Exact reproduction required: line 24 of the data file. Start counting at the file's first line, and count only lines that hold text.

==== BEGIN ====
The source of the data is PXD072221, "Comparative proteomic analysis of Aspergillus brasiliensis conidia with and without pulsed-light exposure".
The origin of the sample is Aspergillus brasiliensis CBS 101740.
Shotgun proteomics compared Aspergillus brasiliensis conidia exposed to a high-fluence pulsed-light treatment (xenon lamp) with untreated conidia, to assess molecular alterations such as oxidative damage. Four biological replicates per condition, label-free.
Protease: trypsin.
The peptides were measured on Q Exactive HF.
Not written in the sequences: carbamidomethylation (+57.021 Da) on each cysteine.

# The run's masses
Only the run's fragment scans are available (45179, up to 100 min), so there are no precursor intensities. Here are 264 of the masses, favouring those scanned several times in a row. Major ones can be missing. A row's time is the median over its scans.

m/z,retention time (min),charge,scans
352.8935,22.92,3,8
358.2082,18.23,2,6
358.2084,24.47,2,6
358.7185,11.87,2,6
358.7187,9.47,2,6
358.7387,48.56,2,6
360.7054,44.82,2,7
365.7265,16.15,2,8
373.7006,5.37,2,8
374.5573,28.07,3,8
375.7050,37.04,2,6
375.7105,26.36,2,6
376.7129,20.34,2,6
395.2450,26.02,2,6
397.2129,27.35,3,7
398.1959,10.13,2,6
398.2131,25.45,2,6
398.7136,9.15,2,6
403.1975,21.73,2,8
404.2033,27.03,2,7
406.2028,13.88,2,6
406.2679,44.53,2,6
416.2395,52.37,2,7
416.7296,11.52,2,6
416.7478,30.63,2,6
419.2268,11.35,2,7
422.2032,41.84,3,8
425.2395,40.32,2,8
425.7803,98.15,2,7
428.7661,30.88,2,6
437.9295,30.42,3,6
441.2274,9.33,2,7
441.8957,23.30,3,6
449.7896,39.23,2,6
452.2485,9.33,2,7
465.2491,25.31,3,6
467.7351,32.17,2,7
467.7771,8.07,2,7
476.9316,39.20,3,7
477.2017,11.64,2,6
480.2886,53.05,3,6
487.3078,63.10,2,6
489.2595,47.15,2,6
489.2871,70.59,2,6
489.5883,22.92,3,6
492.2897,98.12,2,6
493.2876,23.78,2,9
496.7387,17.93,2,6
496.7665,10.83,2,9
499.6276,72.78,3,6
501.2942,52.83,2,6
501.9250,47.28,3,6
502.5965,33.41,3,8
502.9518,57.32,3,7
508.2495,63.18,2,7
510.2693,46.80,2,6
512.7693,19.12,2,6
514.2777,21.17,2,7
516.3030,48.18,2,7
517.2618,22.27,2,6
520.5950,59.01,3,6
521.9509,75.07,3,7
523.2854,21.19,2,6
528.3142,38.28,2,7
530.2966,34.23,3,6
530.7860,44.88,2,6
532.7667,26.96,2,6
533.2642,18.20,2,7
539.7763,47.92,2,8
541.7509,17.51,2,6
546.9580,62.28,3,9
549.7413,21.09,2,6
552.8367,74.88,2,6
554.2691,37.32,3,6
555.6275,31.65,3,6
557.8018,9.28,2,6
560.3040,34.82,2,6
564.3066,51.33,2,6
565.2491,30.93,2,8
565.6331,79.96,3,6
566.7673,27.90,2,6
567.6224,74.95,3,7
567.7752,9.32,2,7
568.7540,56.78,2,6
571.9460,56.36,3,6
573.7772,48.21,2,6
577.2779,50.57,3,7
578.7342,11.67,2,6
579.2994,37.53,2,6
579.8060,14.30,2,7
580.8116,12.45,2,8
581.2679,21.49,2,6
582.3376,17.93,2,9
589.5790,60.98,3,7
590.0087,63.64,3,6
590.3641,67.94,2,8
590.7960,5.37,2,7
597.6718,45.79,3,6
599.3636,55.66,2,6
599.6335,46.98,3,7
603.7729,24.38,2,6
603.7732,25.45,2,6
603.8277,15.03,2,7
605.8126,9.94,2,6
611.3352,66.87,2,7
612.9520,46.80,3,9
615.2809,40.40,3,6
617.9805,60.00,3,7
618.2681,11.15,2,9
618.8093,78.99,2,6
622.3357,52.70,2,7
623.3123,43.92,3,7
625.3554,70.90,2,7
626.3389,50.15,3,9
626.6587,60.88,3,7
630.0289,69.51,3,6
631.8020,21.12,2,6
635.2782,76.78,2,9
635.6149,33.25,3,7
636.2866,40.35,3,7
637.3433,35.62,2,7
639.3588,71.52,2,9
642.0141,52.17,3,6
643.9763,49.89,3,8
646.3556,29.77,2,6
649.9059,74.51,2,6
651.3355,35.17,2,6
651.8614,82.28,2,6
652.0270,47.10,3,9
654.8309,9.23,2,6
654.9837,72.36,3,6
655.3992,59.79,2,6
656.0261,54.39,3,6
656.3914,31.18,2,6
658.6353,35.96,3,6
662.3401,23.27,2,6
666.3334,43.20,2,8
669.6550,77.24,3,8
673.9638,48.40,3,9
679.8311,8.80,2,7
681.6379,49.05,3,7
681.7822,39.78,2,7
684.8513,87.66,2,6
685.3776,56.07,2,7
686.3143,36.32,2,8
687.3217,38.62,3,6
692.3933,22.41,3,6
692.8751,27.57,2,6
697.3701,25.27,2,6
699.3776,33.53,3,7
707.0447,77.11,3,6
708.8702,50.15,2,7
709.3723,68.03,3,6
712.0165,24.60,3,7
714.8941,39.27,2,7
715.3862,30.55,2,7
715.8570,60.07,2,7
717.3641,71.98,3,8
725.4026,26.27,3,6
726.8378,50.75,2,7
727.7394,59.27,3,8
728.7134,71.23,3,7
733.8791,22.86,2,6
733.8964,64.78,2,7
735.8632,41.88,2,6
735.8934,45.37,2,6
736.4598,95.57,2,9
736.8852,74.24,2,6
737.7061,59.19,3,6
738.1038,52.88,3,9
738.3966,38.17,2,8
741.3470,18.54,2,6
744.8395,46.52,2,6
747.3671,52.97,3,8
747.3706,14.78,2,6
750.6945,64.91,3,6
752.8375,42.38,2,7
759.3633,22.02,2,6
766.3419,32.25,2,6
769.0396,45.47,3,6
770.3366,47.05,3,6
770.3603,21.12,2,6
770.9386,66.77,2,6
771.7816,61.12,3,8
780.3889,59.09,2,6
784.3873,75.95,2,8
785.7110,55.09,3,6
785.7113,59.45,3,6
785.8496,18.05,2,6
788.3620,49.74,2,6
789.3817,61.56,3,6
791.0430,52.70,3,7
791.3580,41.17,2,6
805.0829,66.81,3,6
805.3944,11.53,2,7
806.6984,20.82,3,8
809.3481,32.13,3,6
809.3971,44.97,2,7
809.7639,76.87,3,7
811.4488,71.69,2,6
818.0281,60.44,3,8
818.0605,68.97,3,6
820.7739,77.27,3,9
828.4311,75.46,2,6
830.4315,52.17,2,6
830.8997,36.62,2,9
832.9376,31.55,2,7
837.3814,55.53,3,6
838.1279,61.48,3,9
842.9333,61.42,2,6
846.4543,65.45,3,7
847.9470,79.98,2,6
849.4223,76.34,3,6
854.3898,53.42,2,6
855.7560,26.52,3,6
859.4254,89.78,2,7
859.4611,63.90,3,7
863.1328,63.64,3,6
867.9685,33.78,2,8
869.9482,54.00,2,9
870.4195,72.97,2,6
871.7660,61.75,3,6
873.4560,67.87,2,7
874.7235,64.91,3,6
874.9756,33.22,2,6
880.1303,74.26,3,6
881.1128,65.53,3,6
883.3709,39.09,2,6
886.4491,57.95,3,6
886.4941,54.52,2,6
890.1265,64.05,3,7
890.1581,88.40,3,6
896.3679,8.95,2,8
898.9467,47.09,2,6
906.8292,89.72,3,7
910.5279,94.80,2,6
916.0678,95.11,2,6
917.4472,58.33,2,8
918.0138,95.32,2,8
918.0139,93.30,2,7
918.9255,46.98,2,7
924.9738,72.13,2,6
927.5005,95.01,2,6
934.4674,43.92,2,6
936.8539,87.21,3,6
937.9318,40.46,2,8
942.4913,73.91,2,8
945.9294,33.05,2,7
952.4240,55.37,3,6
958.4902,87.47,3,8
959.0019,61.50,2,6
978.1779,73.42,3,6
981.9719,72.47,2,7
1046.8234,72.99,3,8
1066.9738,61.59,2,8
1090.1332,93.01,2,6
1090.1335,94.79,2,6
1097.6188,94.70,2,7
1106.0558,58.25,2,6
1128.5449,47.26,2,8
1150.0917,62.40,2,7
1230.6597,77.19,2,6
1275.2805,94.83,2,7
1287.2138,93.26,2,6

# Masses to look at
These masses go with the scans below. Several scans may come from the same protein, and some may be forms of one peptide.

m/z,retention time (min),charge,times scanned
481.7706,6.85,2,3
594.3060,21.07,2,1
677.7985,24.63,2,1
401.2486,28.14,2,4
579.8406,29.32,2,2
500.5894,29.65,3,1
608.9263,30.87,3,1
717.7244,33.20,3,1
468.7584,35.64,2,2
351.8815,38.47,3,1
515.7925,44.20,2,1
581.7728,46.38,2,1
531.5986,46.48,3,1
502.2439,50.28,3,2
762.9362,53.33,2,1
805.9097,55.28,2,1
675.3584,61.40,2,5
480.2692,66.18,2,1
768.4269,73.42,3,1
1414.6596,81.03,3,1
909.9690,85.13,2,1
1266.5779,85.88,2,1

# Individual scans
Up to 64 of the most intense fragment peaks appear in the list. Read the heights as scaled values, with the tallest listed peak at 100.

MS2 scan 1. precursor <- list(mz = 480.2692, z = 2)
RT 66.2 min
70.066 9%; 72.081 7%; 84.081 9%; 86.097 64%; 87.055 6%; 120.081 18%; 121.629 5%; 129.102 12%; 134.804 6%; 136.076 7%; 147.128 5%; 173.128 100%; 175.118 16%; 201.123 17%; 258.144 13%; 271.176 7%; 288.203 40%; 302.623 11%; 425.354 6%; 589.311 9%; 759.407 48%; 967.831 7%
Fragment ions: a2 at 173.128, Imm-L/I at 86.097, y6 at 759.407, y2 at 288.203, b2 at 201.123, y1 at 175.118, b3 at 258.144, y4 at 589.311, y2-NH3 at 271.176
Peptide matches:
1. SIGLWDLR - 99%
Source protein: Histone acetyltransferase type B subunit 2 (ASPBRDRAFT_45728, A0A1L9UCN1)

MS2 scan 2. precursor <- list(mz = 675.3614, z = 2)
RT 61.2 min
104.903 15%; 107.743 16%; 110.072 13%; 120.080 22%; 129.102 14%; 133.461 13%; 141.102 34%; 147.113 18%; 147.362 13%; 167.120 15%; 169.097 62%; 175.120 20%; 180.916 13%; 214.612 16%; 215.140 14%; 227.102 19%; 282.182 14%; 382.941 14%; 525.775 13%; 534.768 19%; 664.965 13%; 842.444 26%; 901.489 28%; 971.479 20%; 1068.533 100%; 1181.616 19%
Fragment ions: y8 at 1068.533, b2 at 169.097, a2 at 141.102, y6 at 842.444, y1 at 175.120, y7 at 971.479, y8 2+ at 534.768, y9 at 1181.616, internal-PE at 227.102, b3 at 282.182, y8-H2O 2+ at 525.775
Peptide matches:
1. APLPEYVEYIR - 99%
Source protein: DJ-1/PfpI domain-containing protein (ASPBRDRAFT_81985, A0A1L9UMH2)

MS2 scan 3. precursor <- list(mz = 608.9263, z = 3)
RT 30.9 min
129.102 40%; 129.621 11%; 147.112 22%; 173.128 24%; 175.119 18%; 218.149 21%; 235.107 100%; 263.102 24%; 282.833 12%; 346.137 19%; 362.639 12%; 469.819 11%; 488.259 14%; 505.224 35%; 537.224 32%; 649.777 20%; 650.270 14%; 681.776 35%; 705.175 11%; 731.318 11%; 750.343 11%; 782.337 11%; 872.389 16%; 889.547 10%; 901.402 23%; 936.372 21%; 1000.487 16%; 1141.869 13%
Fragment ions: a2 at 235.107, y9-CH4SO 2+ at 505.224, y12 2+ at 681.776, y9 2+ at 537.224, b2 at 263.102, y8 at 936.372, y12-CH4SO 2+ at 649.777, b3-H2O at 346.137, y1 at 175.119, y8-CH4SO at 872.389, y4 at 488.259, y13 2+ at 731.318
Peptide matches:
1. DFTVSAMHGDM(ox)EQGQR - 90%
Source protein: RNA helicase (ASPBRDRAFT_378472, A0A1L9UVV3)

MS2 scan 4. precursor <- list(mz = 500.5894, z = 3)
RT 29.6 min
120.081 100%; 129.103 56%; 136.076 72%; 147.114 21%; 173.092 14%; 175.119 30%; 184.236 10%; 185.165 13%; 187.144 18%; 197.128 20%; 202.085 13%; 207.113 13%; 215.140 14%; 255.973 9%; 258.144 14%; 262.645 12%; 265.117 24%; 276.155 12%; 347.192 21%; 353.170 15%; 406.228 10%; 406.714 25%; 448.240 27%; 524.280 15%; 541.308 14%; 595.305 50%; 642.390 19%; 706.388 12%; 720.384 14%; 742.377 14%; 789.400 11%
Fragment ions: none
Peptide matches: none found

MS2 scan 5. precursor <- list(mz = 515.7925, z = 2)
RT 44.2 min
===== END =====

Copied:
397.2129,27.35,3,7